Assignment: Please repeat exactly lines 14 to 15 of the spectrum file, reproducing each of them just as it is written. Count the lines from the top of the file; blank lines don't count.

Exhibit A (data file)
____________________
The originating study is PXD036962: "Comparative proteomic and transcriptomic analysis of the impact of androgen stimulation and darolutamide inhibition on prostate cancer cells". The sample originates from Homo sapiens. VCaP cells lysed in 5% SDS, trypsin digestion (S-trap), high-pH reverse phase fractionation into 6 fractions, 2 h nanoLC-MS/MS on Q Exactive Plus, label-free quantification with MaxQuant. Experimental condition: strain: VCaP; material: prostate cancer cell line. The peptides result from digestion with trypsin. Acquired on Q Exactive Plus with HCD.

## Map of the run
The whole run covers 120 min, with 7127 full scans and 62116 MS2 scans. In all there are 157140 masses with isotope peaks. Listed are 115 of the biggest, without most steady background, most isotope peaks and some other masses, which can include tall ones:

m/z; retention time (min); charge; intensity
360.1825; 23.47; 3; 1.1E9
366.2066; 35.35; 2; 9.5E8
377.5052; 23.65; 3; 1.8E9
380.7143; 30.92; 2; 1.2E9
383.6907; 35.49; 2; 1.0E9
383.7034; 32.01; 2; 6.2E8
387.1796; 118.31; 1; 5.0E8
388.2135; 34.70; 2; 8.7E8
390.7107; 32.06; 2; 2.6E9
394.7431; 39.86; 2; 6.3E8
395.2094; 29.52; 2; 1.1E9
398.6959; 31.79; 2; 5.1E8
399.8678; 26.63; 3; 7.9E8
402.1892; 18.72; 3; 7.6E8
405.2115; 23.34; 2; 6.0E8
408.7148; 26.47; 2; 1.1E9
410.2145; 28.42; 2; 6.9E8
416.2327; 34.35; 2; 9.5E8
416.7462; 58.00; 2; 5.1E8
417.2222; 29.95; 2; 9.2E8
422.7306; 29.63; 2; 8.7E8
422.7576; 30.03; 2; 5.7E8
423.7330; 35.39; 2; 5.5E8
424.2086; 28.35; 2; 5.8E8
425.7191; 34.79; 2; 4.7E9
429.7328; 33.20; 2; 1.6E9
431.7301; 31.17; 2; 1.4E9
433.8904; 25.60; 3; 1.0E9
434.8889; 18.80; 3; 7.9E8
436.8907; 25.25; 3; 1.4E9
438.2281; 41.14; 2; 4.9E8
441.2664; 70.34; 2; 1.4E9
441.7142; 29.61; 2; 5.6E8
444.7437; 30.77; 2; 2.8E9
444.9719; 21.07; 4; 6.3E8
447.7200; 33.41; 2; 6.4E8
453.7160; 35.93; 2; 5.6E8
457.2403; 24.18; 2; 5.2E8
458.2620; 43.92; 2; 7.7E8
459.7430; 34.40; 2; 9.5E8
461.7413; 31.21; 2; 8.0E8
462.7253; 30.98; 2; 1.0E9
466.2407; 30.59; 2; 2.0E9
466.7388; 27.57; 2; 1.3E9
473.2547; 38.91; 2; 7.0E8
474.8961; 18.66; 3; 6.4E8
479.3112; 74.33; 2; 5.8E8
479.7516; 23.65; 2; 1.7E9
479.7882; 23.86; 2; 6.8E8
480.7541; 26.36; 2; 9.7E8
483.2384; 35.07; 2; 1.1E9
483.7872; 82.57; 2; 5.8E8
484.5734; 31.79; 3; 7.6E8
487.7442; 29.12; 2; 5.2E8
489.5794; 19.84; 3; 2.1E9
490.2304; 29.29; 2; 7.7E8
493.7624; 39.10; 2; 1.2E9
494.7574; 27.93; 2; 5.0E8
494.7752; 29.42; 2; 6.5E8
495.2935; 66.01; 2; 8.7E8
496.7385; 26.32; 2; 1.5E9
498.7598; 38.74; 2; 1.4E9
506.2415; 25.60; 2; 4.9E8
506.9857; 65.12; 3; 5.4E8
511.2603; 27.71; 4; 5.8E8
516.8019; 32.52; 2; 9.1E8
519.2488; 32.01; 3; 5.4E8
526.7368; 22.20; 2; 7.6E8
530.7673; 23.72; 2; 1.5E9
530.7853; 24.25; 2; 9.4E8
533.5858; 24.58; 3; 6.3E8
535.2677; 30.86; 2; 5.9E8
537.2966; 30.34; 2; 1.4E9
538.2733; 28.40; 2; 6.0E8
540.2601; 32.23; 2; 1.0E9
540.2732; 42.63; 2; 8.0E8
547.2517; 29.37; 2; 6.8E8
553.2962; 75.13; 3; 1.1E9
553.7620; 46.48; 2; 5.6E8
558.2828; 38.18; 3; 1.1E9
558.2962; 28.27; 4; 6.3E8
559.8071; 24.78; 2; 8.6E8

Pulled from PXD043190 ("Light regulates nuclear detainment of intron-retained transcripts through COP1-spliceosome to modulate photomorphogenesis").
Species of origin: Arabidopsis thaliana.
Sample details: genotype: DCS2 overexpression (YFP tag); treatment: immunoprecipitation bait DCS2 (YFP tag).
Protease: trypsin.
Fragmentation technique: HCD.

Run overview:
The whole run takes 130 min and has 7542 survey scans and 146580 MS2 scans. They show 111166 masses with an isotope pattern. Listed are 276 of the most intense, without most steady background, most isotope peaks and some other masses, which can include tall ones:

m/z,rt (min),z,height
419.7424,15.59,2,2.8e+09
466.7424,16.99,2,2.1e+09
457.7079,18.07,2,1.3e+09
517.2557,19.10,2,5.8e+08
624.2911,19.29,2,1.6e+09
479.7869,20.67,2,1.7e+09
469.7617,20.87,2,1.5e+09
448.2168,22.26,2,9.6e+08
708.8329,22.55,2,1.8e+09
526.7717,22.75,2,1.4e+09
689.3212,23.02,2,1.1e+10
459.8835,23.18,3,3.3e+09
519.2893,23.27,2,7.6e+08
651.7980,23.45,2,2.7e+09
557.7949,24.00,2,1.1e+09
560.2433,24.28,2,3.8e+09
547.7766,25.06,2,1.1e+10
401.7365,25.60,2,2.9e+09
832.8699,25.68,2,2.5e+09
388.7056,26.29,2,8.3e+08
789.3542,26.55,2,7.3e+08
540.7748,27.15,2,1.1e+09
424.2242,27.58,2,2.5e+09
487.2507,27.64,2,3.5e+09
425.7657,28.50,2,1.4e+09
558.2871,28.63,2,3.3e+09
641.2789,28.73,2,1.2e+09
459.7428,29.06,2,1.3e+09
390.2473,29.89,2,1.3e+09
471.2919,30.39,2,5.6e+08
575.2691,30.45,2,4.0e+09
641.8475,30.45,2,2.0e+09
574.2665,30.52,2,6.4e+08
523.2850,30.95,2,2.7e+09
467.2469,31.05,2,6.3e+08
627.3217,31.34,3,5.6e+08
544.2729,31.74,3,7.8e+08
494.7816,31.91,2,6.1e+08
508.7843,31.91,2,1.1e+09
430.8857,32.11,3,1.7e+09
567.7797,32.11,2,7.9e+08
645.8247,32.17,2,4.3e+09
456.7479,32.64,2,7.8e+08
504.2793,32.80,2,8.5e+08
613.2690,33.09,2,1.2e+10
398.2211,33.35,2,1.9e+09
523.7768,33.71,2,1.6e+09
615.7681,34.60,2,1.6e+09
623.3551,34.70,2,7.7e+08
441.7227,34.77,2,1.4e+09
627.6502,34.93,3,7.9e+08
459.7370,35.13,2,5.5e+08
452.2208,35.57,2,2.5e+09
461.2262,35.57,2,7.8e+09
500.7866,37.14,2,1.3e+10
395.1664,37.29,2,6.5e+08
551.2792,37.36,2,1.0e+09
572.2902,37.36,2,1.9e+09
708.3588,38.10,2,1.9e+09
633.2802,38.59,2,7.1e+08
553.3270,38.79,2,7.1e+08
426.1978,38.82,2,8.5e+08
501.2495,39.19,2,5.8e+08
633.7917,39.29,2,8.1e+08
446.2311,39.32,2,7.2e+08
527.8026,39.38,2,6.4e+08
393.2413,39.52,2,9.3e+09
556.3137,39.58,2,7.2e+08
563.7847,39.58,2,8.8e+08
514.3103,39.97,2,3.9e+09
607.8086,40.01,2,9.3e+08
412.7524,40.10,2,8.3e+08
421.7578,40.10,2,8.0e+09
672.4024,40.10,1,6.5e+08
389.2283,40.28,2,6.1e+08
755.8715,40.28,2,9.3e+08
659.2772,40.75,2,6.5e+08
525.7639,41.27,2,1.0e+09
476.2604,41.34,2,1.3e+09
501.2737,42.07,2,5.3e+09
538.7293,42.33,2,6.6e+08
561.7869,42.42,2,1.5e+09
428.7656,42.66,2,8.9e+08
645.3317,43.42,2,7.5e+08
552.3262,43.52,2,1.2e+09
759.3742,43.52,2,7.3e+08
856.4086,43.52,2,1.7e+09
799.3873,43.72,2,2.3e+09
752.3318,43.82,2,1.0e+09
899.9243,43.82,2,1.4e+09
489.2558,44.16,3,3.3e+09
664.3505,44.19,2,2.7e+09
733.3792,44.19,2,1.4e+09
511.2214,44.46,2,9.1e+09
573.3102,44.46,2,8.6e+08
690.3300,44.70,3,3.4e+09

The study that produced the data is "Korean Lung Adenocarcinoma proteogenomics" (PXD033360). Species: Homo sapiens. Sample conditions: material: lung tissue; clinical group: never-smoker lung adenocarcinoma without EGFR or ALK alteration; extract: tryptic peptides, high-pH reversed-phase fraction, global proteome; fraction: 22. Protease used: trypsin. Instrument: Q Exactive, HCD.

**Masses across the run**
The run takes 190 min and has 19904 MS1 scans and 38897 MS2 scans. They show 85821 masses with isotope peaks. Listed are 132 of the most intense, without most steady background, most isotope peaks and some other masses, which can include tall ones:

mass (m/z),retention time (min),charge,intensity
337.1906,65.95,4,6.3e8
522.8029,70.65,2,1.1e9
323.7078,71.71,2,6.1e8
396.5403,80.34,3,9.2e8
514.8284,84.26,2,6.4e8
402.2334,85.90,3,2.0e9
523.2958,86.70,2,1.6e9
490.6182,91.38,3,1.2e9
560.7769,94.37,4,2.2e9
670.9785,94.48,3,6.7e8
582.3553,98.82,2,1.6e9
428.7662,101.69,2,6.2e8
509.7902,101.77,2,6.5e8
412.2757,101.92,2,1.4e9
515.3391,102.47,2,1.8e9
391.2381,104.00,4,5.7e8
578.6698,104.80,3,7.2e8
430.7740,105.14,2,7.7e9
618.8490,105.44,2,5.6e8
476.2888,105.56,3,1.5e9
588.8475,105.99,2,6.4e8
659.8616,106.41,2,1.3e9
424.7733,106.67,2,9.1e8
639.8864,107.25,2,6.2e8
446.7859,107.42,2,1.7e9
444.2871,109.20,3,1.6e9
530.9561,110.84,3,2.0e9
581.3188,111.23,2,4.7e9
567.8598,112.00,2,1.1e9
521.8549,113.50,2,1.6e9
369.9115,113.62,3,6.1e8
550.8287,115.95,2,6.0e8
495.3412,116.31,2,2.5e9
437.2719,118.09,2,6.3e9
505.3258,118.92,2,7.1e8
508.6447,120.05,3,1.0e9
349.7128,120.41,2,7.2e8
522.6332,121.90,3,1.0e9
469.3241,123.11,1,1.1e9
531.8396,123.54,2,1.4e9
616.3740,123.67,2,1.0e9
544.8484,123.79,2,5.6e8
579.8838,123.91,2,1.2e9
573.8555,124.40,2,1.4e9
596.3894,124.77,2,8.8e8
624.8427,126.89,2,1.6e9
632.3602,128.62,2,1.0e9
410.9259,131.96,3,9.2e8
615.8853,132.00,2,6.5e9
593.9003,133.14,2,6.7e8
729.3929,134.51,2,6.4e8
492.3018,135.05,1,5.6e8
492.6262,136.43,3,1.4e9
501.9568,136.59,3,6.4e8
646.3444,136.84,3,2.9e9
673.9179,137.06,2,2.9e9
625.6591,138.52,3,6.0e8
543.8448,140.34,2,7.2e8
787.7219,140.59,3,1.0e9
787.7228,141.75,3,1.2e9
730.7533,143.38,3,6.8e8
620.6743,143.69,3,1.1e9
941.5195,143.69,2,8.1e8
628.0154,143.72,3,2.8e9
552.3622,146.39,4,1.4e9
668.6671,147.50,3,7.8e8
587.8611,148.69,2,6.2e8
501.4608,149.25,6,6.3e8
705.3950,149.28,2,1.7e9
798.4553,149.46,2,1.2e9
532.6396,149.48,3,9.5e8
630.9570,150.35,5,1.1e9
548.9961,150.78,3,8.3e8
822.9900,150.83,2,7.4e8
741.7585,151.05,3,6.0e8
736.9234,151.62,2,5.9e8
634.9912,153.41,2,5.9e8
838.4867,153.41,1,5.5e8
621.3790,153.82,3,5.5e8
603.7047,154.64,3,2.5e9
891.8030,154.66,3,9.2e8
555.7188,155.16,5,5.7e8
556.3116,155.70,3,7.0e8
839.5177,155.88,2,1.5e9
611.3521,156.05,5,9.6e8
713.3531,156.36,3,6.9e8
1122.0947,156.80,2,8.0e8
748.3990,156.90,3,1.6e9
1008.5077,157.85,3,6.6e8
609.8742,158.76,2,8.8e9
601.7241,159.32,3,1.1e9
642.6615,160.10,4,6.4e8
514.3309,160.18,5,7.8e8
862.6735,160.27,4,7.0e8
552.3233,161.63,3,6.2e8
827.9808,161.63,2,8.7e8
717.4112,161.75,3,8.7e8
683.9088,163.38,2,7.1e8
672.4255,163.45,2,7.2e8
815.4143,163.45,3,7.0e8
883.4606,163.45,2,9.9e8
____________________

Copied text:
394.7431; 39.86; 2; 6.3E8
395.2094; 29.52; 2; 1.1E9